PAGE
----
No maintenance issues, ie someone else pays.
    Not tipping money into RE fees (R.E. commissions when relocating) or into morgage interest.
    Not wasting money doing stupid house renovations (bottomless pit) There is no temptation.

    Having to deal with stupid RE companies who want to regularly do house inspections.
    Having to deal with stupid RE companies period.
    Have to pay rent. Bugger!

    Conclussion: Renting is ok but make danged sure the time you save by renting is time you spend on investing in the markets which I believe is a better bang for your bucks and time.
    Trading is more fluid and the fees are lower than investing in bricks and mortar but while the downside of renting is dealing with RE companies (bone lazy employees in a bone lazy blood sucking industry) you don't need to deal with 95% idiot tenants when attempting to rent out and make a buck.
    Last edited: Dec 3, 2017
    #35     Dec 3, 2017
  6. toc


    Dealing with people like tenants, employees, contractors, government issues and then with unpredictable events like 911 that you mentioned, new bylaws, illiquidity when wanting to sell etc. is too much headache.

    What happens when one of the units has a drug dealer living as a guest and there is a SWAT team visit. Depending on local laws, landlord can have to face court battles to save his unit from getting taken over by the government.

    Would be happy with 7% annual in REITs, Index ETFs and also be able to keep a main profession plus peace of mind. Can allocate 20% of portfolio into growth/trendy stocks and take a dive into sector plays also.
    #36     Dec 4, 2017
    murray t turtle likes this.
  7. ironchef


    Until someone you did not rent to sued you in court for racial, age, gender... discrimination and you have to pay triple damage.:finger:
    #37     Dec 4, 2017
    murray t turtle likes this.
  8. %%
    Plenty of opportunitys in both.I like land+ stocks better , as a banker named it ,better ''panther piss '' on the woods than rental carpet/pets.LOL:D:caution::caution::caution::caution::caution::caution:I lost more in options than REALTY + stocks,; so i dont do options anymore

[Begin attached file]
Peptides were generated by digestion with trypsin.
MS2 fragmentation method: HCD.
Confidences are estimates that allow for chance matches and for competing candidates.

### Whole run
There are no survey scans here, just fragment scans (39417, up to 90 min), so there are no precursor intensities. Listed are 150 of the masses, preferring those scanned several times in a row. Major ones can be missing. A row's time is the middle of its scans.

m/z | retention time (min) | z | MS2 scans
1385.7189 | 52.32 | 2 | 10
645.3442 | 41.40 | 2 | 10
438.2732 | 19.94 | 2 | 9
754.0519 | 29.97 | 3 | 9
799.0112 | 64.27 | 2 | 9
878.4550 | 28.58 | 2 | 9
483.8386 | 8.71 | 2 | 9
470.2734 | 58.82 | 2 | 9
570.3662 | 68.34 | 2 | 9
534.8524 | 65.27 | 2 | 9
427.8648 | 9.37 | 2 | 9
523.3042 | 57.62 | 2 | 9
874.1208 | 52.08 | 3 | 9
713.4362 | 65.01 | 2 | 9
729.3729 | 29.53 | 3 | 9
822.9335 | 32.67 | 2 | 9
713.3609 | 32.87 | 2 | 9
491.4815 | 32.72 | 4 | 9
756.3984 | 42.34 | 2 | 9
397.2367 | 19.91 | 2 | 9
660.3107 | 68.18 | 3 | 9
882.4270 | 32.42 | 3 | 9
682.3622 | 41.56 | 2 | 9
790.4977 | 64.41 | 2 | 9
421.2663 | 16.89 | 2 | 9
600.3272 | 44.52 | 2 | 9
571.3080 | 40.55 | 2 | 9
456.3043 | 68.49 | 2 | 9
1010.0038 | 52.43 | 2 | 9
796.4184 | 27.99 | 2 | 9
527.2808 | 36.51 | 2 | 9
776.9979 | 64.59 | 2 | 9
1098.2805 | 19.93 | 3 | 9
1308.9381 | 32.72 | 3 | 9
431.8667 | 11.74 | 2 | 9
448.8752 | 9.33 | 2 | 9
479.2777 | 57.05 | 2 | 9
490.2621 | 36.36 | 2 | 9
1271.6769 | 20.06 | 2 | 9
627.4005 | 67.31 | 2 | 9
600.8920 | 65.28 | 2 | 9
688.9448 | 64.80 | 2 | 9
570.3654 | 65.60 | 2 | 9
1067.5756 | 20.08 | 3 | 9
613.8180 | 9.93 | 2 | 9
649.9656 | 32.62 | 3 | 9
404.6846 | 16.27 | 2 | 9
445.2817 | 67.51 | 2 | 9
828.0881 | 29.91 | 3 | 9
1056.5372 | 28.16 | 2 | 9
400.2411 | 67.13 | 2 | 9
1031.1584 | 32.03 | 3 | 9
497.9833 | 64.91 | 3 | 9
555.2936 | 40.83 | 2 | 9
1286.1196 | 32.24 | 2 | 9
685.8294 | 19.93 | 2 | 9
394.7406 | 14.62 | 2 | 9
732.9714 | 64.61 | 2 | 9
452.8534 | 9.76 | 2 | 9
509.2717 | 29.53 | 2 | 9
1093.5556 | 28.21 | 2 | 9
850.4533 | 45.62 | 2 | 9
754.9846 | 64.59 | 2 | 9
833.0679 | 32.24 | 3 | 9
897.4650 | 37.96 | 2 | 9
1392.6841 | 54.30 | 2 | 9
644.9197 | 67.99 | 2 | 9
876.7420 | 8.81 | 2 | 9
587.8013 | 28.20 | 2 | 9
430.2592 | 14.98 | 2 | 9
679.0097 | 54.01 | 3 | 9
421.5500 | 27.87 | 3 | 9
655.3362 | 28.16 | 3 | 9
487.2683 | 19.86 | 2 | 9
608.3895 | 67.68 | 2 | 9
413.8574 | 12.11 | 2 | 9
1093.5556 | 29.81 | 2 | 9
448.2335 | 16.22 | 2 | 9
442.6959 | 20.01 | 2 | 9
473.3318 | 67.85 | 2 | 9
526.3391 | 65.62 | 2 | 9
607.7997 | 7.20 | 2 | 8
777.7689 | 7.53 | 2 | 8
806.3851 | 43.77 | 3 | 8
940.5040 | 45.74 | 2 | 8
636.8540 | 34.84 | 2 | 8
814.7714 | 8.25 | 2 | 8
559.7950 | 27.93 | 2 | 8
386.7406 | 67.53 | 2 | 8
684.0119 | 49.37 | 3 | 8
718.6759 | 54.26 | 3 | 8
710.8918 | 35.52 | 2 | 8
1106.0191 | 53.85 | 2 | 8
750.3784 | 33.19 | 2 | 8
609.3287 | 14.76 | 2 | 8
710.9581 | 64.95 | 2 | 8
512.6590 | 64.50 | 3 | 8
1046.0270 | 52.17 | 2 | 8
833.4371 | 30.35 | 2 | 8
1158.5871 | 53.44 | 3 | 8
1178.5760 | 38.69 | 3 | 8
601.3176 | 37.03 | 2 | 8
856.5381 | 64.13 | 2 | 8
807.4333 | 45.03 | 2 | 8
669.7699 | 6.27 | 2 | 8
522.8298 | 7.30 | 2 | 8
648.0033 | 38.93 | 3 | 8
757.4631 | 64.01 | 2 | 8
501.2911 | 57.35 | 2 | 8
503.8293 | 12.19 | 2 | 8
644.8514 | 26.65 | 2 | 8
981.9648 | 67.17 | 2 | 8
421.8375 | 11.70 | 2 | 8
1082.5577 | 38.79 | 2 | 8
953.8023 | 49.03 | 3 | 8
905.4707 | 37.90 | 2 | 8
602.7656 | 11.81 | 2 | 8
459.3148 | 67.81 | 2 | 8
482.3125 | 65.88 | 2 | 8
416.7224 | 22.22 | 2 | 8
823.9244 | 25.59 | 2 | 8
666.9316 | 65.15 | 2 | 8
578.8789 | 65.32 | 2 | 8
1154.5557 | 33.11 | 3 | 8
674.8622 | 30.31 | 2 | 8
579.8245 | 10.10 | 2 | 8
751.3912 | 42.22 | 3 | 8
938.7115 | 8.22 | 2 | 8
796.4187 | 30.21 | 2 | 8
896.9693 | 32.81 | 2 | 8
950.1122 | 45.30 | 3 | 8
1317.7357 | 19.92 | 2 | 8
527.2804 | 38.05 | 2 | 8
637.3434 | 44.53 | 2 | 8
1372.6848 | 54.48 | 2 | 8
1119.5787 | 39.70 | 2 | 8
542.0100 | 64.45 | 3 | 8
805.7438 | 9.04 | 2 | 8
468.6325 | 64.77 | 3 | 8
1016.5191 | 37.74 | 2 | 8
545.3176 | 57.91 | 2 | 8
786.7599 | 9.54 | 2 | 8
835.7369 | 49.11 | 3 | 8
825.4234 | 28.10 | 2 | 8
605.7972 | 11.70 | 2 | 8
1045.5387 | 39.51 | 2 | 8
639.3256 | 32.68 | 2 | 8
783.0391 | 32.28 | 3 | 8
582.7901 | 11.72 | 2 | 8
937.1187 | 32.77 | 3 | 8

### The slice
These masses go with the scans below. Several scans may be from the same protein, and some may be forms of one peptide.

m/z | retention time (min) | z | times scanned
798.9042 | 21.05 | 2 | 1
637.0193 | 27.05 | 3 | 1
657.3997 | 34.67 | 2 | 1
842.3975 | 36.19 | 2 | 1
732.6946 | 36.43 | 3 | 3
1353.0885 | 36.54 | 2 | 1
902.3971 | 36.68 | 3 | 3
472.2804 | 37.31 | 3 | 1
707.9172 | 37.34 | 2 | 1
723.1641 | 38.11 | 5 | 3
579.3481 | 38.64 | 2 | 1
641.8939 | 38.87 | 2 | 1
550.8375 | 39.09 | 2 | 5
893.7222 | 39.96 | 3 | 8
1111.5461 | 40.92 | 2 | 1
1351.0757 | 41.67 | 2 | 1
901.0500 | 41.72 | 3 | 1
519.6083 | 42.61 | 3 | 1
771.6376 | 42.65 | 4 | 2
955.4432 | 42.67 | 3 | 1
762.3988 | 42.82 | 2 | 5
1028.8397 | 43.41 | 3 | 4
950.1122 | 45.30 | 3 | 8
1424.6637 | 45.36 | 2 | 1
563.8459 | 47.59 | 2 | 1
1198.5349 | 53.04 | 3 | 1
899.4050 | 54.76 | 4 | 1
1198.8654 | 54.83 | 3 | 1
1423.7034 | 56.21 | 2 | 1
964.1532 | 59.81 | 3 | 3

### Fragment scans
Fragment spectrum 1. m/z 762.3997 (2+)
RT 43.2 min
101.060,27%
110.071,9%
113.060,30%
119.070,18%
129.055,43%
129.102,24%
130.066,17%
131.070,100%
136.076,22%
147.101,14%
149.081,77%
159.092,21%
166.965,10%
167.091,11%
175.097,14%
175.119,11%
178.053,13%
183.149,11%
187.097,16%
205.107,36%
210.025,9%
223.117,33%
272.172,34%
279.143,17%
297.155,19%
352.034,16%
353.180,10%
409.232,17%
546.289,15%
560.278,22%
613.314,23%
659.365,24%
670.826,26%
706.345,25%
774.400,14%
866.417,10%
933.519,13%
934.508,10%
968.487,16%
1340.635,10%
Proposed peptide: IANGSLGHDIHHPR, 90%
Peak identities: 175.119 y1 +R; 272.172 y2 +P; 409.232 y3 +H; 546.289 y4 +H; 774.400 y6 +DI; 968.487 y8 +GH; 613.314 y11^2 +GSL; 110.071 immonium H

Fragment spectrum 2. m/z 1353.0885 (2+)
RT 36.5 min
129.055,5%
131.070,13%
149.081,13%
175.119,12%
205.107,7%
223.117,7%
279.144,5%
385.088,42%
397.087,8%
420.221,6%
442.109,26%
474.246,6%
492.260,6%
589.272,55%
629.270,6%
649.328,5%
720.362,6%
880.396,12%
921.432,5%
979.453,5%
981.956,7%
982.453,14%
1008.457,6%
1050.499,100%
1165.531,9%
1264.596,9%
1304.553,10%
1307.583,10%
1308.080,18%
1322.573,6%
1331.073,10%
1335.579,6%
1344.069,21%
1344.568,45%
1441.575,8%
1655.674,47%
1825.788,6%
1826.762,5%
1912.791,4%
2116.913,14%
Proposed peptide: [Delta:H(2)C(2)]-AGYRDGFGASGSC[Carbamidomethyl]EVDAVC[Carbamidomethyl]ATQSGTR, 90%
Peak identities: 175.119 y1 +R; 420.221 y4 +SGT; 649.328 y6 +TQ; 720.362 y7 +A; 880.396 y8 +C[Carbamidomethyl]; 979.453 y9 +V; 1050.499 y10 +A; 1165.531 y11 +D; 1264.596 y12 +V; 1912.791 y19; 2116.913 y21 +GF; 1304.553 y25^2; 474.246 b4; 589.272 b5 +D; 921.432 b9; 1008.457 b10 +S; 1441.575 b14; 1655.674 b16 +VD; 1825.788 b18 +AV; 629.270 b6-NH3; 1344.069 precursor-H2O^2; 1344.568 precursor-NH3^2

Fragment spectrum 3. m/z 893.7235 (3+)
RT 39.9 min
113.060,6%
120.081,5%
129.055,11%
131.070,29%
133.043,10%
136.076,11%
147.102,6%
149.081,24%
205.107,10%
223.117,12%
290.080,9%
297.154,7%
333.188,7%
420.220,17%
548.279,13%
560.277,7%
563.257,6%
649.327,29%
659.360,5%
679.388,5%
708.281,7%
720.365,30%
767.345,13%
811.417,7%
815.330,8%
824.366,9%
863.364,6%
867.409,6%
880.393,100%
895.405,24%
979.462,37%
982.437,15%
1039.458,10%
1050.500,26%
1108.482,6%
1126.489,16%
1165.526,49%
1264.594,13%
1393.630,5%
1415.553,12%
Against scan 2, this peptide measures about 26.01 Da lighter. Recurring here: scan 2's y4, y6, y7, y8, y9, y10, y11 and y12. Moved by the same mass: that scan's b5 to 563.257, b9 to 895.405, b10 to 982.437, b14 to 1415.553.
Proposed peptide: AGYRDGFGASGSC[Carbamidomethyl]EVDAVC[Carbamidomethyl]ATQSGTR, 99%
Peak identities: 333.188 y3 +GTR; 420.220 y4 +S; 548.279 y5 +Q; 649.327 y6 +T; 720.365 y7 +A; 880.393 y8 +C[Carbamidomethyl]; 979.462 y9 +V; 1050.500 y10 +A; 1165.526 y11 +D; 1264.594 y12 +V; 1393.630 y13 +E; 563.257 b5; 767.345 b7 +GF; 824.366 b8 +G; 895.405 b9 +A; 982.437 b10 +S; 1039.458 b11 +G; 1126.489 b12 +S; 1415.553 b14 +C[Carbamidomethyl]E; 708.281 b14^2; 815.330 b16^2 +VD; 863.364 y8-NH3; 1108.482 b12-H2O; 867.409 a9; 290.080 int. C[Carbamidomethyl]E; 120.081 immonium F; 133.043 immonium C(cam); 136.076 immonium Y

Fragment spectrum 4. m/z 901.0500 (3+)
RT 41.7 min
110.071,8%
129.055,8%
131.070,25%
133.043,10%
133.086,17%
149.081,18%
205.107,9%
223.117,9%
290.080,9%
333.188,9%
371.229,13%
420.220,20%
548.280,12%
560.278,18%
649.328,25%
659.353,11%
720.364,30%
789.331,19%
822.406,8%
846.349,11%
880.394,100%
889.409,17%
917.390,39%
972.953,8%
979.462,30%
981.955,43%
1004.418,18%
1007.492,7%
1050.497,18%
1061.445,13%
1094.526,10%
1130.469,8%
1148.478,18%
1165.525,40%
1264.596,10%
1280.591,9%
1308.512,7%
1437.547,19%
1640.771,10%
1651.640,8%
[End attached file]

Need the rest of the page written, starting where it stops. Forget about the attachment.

#38     Dec 5, 2017
  9. Its a little ironic that I saw this post. I just got through reading an article about day trading on a realestate site called bigger pockets. One of my former students commented on the article which is what drew me too it.

    As for the question, it depends. Just like there are different styles of trading there are different ways to do realestate. I do mostly commercial properties and high end residential. Here is my quick take on the work load.

    Flippers. These are the most work intensive and hands on of the styles. They are in and out quickly. They have to be since most of them are using hard money lenders to aquire the property.

    Residential landlords. Not as labor intensive as flippers but be prepared to get your hands dirty. The revenue stream is thin and you will not be able to pay contractors and vendors for anything that you can do yourself.

    Commercial. Its a world in itself but the returns are very high. The workload comes from conducting due dilligence (extensive) and the complexity of the deals. There is also a significant amount of travel involved. That may sound ok but travel is work.
    #39     Dec 9, 2017
  10. Hooti


    I've done rentals all my life. Specialize. Yes, middle income and lower. Don't want families with kids or young people as a rule. Older people are more stable and quieter. So I like small units that don't attract more than a single person or a couple at most. It is more profitable not to have it rented than to have a problem.

    My places as 'family'. Most of my tenants stay 7 - 8 years and longer. This business model works for me.

    Like Handle said also, there are a lot of skill sets necessary to keep these kinds of things going. It is not easy.
    #40     Dec 9, 2017
    Handle123 and DTB2 like this.